CBO Finds Repeal of ACA Will Cost $137 Billion and Increase Uninsurance by Millions

The Congressional Budget Office (CBO) issued a report finding that repeal of the Affordable Care Act would add $137 billion to the federal deficit over 10 years. This estimate takes into account the net effects of the direct impact on federal revenues and spending that would increase the deficit by $353 billion, and the increase in economic output, which would reduce the federal deficit by $216 billion mainly through increasing the labor supply as consumers lose coverage. Additionally, the report estimates that the number of uninsured would increase by 19 million by 2016—and by 24 million through 2025.

Increase in Funding for Reinsurance Program Announced

CMS announced that it is increasing funding for insurers participating in Marketplaces that cover high cost enrollees. The reinsurance program for 2014 will increase the coinsurance rate on reinsurance payments to 100% of eligibility claims, up from 80% the previous year. The increase in funding is a result of lower-than-anticipated requests for reinsurance payments during the 2014 benefit year. Issuers will receive payments in August 2015.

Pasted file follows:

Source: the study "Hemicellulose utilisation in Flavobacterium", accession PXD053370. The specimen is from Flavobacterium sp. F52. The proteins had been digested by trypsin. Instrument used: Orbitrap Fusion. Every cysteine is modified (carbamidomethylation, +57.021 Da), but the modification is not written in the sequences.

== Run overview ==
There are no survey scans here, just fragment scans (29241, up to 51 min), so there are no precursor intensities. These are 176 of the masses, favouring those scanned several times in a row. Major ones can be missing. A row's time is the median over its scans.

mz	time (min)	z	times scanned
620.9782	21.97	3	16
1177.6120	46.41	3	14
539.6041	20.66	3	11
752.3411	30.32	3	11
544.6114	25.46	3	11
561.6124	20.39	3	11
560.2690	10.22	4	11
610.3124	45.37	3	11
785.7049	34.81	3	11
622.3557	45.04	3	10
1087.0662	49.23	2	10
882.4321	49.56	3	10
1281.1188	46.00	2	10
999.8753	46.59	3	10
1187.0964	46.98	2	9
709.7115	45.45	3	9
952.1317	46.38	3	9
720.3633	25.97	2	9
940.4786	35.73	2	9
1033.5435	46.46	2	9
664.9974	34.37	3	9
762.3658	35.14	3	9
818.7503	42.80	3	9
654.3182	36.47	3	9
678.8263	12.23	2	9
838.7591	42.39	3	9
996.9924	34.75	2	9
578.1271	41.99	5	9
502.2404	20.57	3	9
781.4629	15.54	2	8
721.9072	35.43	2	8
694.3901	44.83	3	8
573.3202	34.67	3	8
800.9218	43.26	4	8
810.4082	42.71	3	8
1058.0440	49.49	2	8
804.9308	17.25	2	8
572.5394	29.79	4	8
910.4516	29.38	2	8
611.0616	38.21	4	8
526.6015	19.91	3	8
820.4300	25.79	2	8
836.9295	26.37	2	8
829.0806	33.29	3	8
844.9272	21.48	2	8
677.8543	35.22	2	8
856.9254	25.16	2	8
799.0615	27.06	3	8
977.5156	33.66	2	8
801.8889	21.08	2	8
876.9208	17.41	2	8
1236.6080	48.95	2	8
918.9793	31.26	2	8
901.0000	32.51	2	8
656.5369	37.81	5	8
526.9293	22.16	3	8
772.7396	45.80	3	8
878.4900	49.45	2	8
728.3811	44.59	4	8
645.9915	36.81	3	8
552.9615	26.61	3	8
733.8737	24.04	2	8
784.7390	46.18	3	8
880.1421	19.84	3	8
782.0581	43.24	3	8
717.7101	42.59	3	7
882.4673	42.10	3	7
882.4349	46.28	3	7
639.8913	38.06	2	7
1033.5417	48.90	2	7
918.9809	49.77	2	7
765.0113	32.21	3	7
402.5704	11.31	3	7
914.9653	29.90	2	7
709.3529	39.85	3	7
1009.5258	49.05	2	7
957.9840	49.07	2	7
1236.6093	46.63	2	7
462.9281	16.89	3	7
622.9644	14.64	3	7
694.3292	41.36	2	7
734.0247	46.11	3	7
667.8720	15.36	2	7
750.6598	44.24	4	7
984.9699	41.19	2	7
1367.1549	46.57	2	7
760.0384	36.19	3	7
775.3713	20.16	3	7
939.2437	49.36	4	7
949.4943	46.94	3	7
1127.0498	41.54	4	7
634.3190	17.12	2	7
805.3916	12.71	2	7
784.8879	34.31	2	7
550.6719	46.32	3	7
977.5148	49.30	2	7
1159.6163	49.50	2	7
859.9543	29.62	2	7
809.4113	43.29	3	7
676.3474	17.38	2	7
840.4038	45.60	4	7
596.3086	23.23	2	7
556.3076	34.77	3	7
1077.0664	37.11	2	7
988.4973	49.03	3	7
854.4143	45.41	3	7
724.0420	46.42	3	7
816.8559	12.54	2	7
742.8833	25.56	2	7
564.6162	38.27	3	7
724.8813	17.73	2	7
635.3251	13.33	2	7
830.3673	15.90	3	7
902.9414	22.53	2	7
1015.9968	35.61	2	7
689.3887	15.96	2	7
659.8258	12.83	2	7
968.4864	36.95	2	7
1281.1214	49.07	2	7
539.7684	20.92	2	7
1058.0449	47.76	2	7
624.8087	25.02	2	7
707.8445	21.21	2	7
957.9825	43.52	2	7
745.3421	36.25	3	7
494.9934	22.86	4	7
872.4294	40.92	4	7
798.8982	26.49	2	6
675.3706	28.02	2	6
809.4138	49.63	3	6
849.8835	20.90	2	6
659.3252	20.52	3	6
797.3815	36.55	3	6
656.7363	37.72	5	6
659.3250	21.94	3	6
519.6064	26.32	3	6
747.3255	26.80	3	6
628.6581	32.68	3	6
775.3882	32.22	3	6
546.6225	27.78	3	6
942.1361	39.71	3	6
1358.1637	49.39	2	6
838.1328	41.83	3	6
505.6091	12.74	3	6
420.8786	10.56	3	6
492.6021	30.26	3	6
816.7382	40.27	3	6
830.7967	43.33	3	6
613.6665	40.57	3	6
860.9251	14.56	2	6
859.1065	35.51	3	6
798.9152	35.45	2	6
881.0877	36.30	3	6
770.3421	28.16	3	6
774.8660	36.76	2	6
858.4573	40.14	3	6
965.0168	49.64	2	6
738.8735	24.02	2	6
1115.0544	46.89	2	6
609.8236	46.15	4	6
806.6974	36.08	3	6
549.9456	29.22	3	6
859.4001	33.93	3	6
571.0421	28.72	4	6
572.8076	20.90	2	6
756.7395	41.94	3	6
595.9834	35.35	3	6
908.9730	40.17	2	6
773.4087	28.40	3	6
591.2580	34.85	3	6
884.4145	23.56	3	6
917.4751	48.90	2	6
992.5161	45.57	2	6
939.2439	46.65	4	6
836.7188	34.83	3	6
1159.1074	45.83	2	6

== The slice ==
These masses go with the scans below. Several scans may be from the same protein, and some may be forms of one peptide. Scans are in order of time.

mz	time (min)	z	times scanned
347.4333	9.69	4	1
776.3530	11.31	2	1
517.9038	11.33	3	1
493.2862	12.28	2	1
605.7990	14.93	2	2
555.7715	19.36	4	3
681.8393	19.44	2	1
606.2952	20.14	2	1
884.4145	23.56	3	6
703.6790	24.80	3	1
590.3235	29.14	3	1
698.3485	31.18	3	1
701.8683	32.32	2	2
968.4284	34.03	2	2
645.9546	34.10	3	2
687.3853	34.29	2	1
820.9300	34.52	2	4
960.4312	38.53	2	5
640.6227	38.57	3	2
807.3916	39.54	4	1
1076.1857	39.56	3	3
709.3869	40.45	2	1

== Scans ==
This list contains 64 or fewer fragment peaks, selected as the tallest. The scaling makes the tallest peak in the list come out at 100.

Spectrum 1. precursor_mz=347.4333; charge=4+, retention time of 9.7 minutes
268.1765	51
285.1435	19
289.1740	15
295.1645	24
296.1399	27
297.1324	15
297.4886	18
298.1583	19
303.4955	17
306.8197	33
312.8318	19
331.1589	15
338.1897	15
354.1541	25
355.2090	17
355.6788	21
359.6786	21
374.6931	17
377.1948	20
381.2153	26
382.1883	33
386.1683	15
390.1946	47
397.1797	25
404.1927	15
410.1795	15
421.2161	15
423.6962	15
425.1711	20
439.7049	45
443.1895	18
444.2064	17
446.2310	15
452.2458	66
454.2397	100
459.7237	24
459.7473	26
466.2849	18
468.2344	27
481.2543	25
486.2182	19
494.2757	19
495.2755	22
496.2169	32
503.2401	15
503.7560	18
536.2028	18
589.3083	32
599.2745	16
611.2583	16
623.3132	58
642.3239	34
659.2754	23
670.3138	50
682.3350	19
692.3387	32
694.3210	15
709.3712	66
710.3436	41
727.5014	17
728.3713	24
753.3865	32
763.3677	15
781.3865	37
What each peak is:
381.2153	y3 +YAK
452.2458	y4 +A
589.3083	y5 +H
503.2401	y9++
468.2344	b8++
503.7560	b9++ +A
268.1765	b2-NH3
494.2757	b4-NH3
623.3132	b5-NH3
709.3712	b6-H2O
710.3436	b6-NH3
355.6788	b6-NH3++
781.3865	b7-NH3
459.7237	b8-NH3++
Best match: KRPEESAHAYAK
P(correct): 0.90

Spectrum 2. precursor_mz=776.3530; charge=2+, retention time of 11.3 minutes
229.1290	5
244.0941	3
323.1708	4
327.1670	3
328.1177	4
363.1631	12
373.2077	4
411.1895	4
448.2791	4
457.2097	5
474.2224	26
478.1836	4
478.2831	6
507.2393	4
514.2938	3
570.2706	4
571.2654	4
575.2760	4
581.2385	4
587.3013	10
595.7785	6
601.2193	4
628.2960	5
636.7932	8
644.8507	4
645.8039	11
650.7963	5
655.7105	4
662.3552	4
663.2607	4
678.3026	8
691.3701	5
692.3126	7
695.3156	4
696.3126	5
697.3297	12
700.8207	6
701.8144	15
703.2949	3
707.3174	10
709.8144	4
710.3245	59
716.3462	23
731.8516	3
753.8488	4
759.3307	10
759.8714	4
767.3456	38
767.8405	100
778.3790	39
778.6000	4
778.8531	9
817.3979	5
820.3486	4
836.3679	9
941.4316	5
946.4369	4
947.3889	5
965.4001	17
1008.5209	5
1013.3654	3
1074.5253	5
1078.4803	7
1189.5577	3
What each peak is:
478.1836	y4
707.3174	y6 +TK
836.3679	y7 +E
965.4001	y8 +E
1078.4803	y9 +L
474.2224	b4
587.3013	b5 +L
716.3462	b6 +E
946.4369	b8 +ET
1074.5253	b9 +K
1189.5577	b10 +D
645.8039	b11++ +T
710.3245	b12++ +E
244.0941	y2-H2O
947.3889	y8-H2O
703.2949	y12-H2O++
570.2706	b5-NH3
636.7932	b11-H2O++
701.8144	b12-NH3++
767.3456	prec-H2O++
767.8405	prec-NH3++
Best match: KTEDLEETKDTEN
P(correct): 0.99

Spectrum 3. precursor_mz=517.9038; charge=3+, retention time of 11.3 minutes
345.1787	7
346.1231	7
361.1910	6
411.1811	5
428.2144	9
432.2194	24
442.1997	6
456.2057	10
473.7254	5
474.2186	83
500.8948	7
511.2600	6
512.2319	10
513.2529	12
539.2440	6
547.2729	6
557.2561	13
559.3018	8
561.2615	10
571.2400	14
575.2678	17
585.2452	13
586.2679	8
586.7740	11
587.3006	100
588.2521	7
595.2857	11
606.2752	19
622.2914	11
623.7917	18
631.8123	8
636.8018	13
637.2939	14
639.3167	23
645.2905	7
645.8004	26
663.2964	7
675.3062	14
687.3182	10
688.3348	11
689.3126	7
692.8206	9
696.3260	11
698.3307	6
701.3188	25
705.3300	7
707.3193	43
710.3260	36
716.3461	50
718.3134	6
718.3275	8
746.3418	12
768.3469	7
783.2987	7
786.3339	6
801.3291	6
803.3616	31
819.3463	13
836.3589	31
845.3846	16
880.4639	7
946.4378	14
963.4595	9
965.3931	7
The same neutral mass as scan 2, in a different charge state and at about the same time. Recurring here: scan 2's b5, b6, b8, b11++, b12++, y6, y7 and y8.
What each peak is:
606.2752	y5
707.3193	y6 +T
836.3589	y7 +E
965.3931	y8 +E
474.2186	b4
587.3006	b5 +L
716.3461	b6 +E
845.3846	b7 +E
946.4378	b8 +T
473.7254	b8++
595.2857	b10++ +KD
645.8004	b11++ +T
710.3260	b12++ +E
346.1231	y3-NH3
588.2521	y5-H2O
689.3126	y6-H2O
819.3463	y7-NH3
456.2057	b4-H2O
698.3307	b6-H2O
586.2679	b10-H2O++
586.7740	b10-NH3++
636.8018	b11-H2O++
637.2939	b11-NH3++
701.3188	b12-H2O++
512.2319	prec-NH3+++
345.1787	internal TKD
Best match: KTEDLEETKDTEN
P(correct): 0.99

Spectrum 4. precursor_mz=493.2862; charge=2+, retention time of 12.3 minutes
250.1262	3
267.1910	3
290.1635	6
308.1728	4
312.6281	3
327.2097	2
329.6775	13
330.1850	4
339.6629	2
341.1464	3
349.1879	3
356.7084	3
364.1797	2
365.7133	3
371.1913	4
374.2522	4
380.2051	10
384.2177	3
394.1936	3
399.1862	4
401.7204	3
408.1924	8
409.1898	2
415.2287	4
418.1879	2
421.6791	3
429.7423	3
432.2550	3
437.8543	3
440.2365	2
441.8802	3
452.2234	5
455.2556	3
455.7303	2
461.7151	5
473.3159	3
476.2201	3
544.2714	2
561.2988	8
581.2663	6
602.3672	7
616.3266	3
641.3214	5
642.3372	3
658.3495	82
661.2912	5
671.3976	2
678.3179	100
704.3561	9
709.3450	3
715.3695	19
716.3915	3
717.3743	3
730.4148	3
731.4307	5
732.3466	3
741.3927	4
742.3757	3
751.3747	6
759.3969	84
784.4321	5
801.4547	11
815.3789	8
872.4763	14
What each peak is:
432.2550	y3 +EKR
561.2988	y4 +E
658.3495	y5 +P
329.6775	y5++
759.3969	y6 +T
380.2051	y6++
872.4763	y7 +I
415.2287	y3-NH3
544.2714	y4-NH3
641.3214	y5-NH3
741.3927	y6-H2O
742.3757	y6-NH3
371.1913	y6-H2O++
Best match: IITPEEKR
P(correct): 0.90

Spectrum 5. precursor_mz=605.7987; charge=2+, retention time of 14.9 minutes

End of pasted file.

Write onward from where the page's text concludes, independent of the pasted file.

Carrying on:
OIG Questions CMS’ Internal Controls for Marketplace Financial Payments

The Department of Health and Human Services (HHS) Office of Inspector General (OIG) published a report finding that CMS lacked internal controls to ensure the accuracy of nearly $2.8 billion in aggregate financial assistance payments to insurers on the Federally-facilitated and State-based Marketplaces. The report indicates that during the first four months of 2014, CMS relied on information it received from issuers to identify cost-sharing reduction payment rates, and did not have systems in place to ensure that financial assistance payments were made in the correct amounts or more confirmed enrollees. The report recommends fixes, including implementing computerized systems to maintain enrollee and payment information. CMS plans to implement a permanent process to authorize payments by late 2015 and generally agreed with the recommendations in the report, but noted that some were no longer applicable because of regulatory action and that internal and external reviews by an independent accounting firm found no significant issues with its processes.